The S-RM Cyber Intelligence Briefing is a weekly round-up of the latest cyber security news, trends, and indicators, curated by our intelligence specialists.
Not again. 700 million LinkedIn users’ data is being sold on RaidForums.
PrintNightmare exploit. Researchers publish proof-of-concept exploit code on Twitter.
Doing time. US court sentences FIN7 hacker, Andrii Kolpakov, to seven years in prison.
Wiped clean. Zero-day vulnerability affecting My Book Live devices.
Nobelium returns. Nobelium hackers launch new campaign against Microsoft’s customer support.
Cyber risk and insurance. Research report details future trends, regulations, and recommendations.
700 million LinkedIn users’ data being sold on hacking forum
A user on RaidForums has advertised the sale of data from 700 million LinkedIn users. The data includes dates of birth, gender, phone numbers, physical addresses, and email addresses. Researchers have reviewed the data and can confirm its authenticity.
The user claims to have obtained the data through the exploitation of LinkedIn’s API. LinkedIn has stated that this is not a data breach and does not include private member data.
SO WHAT? The published information will be valuable to threat actors looking to conduct identity theft or social engineering attacks. Consider updating your LinkedIn password and stay aware of scams and phishing attempts over the coming weeks.
Researchers publish zero-day exploit for Windows Print Spooler vulnerability
Researchers have leaked a proof-of-concept exploit code on Twitter for a zero-day vulnerability. The exploit is for a remote code execution vulnerability affecting Windows Print Spooler, dubbed PrintNightmare.
Attackers can leverage PrintNightmare to take remote control of a company’s Windows domain and deploy malware across its network. Despite its swift removal from Twitter, the exploit and write-up continue to circulate platforms such as GitHub.
SO WHAT FOR THE SECURITY TEAMS? Until a patch becomes available, organisations must disable the spooler service immediately, particularly on any domain controller system.
FIN7 hacker Kolpakov to serve seven years in US prison and pay USD 2.5 million in restitution
A US court has sentenced Ukrainian national Andrii Kolpakov for his role in the FIN7 hacking group. Kolpakov was a high-level FIN7 member until his arrest in Spain in June 2018.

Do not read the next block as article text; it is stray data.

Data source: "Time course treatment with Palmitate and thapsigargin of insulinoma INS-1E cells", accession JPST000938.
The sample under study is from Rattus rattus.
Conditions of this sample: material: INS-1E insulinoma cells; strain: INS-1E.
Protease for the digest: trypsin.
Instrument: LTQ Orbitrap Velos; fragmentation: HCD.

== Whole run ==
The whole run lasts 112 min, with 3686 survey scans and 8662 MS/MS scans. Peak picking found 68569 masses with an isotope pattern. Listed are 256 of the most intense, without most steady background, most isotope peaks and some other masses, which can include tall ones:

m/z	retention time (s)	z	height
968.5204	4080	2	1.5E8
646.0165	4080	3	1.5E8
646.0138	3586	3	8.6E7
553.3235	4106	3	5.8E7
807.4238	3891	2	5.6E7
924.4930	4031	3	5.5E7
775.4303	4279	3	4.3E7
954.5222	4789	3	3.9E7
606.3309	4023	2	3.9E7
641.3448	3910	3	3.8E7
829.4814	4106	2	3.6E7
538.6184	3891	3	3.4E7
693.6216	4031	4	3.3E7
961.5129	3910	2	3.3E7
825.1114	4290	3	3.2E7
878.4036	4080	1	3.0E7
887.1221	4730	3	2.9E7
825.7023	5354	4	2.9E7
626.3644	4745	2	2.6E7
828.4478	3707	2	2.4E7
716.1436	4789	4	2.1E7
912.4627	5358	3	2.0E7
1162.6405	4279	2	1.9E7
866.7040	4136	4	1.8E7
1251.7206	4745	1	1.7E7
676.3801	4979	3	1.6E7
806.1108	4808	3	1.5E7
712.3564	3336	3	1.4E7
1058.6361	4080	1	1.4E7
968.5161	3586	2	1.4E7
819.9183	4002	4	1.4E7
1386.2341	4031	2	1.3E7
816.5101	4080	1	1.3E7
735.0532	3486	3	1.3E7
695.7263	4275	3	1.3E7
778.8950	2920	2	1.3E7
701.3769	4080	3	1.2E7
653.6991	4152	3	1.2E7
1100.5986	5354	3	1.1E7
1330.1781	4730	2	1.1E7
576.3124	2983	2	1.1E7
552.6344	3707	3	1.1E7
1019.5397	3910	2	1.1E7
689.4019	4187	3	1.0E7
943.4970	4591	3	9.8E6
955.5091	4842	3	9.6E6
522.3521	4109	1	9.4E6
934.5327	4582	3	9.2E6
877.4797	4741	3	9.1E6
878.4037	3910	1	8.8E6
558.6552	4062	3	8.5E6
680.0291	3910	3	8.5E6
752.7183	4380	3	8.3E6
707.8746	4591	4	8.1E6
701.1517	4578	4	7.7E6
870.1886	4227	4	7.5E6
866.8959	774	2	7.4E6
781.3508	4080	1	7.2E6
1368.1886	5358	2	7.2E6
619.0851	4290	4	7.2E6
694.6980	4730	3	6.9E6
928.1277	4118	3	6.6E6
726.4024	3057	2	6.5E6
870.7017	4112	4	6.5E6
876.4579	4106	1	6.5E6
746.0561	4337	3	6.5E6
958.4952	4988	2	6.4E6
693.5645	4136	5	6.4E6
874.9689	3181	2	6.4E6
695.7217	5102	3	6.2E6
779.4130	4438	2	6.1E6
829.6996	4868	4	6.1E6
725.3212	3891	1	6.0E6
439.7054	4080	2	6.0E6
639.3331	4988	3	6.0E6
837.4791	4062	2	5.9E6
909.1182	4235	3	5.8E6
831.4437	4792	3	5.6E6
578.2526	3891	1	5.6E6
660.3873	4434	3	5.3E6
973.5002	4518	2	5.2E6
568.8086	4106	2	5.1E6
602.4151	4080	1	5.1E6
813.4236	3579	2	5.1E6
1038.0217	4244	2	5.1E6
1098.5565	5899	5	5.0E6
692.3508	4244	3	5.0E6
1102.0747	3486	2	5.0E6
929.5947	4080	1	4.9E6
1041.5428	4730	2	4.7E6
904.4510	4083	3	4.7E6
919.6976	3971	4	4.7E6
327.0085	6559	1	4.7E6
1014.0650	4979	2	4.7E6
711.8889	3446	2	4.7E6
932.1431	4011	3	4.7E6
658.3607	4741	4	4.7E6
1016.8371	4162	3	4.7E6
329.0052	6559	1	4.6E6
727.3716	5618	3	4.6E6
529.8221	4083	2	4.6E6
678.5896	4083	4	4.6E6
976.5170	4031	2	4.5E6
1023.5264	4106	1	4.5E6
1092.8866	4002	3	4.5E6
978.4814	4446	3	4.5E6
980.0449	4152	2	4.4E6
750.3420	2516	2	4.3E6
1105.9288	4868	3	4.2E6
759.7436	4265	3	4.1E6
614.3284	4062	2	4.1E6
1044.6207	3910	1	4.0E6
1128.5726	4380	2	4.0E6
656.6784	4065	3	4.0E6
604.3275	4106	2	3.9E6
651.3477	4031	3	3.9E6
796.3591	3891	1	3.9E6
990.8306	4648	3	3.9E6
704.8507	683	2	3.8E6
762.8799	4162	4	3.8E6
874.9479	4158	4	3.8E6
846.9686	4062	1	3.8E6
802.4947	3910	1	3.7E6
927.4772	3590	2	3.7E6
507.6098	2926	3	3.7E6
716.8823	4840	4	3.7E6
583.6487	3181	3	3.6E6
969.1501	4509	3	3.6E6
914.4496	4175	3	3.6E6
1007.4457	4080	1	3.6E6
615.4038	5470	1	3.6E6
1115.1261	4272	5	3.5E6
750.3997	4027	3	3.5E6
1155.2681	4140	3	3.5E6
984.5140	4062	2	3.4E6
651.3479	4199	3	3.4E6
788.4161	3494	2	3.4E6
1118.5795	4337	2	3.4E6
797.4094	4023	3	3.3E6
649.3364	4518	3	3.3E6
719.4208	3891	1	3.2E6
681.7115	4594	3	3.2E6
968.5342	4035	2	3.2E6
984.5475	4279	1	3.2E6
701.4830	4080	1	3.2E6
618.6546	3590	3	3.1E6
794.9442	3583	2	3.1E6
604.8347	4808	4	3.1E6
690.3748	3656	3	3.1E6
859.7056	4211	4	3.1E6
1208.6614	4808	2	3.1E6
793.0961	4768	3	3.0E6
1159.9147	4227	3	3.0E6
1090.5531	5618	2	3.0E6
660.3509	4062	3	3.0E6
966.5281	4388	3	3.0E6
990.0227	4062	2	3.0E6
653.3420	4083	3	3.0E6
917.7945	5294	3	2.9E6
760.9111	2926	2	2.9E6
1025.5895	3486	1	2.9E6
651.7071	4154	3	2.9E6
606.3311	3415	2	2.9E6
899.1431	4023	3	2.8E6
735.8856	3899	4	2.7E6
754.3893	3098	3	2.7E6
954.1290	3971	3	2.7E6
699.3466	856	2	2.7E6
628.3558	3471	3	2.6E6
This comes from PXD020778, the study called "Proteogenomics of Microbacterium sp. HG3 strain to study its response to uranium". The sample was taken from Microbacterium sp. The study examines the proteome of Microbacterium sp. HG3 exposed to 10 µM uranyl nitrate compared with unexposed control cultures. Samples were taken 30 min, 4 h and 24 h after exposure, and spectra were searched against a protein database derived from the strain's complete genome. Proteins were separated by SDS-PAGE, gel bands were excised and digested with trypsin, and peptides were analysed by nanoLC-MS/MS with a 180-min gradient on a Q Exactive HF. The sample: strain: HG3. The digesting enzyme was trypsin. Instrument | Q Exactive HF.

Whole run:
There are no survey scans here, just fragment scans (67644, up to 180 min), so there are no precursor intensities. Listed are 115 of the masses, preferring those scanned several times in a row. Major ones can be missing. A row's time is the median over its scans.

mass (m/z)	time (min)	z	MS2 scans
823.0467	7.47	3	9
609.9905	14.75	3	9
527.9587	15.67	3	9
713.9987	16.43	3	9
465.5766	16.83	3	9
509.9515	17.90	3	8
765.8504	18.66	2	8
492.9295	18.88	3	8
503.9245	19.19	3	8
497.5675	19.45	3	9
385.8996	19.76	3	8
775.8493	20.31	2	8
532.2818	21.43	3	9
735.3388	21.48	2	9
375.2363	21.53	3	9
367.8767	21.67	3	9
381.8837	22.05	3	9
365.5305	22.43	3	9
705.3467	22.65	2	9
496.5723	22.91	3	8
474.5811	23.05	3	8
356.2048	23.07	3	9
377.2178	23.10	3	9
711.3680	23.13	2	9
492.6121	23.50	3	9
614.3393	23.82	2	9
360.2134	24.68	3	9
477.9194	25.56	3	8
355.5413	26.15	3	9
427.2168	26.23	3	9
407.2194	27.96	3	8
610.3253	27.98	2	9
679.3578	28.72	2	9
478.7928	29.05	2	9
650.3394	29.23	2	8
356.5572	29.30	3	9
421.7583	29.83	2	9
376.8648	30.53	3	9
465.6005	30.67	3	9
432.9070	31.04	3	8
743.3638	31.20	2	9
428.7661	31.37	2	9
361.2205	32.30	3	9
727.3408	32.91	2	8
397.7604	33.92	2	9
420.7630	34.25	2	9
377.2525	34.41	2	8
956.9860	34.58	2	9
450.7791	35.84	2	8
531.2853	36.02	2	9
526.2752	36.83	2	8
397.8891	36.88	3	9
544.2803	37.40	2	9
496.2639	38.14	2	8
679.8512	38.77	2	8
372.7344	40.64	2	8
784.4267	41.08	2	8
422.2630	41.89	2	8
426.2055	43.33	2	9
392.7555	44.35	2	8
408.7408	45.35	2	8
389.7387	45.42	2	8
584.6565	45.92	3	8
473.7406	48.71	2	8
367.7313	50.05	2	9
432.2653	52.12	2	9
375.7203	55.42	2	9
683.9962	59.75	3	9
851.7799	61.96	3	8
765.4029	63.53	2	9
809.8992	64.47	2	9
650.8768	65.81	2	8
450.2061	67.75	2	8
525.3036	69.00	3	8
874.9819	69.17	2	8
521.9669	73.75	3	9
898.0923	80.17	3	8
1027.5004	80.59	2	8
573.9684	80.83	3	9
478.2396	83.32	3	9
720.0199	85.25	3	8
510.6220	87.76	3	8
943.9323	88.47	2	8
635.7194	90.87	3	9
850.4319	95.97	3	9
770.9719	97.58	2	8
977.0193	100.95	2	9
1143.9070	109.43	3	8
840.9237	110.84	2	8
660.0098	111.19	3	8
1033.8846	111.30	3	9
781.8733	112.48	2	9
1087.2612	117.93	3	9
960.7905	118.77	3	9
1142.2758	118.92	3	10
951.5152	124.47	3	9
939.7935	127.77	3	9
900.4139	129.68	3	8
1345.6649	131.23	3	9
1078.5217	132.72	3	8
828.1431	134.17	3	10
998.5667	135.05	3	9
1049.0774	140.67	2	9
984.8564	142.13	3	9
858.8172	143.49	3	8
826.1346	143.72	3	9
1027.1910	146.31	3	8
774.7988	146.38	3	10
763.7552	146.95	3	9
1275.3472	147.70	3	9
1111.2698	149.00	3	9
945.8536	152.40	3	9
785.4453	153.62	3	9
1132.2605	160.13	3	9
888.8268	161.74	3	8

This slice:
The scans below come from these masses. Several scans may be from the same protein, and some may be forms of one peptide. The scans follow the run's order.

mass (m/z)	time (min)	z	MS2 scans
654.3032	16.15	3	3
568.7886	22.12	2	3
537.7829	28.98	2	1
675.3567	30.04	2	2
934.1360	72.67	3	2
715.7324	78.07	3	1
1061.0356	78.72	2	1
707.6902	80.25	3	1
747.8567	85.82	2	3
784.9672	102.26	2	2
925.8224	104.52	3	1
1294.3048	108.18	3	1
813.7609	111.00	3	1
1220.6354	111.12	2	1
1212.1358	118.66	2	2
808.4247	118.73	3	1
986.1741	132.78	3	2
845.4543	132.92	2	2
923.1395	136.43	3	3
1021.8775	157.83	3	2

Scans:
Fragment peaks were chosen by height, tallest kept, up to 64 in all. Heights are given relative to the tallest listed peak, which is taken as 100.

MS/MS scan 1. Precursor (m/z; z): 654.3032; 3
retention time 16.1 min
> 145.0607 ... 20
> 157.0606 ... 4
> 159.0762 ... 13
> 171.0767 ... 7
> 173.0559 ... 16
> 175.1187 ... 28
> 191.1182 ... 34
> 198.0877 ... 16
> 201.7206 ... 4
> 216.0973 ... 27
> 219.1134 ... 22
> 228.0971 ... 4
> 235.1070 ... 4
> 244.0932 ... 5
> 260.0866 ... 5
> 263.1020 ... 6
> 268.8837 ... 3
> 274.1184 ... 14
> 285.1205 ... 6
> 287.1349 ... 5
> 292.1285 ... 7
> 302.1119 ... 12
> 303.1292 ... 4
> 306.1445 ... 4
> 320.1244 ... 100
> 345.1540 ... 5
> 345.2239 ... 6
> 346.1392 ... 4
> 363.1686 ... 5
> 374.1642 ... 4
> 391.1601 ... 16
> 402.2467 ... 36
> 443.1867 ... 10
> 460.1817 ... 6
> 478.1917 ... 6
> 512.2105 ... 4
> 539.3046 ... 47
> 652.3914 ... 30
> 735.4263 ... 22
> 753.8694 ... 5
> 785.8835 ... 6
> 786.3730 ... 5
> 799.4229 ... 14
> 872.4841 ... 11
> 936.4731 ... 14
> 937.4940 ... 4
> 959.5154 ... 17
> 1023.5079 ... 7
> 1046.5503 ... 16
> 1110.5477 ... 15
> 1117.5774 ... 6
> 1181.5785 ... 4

FIN7 targets companies with malware campaigns designed to steal customer payment card data that is then used or sold for profit. Victims include hundreds of US companies – mainly in the restaurant, gambling, and hospitality industries – as well as companies in the UK, Australia, and France.
SO WHAT? Although prosecution of criminal hacking group members represents a success for law enforcement, such groups are resilient. FIN7 itself has previously continued its operations despite the arrests of key members.
Zero-day vulnerability allows remote wipe of My Book Live devices
A zero-day vulnerability affecting Western Digital My Book Live NAS devices allowed a threat actor to perform a factory reset on devices. This resulted in the devices being wiped and users losing all their data.
My Book Live went out of support in 2015, making it unlikely that a patch will be provided for this vulnerability. Instead, Western Digital has recommended that users prevent their devices from being publicly accessible over the internet.
SO WHAT? Ensure your organisation is aware of the different internet-facing devices on its networks. Any devices that are out of support and not receiving patches should not be internet-facing.
Nobelium conduct new campaign against Microsoft
Nobelium hackers, the threat group behind the SolarWinds attack, have launched a new campaign against Microsoft’s customer support system. The hackers leveraged password spraying and brute-force attacks to infiltrate a Microsoft machine.
The hackers deployed information-stealing malware onto the Microsoft customer support machine. Microsoft contained the incident by removing access and securing the device. Any customers affected have been notified.
SO WHAT? The use of credential stuffing and password spraying by sophisticated and unsophisticated threat groups will continue. Basic cyber security hygiene such as MFA and zero-trust architecture are effective mitigation measures.
Royal United Services Institute’s (RUSI) recommendations
Cyber has become a greater focus of national security and insurance regulation in the UK. In its latest paper on cyber insurance and cyber risk management, RUSI’s first recommendation is a collective industry-wide agreement on a minimum set of cyber security controls that insureds should meet. For small to medium size UK businesses (11-250 employees), the minimum recommended controls are the National Cyber Security Centre's (NCSC) Cyber Essentials.
SO WHAT? If you are a UK enterprise, consider conducting a NCSC Cyber Essentials test to benchmark your organisation’s readiness against the minimum standard.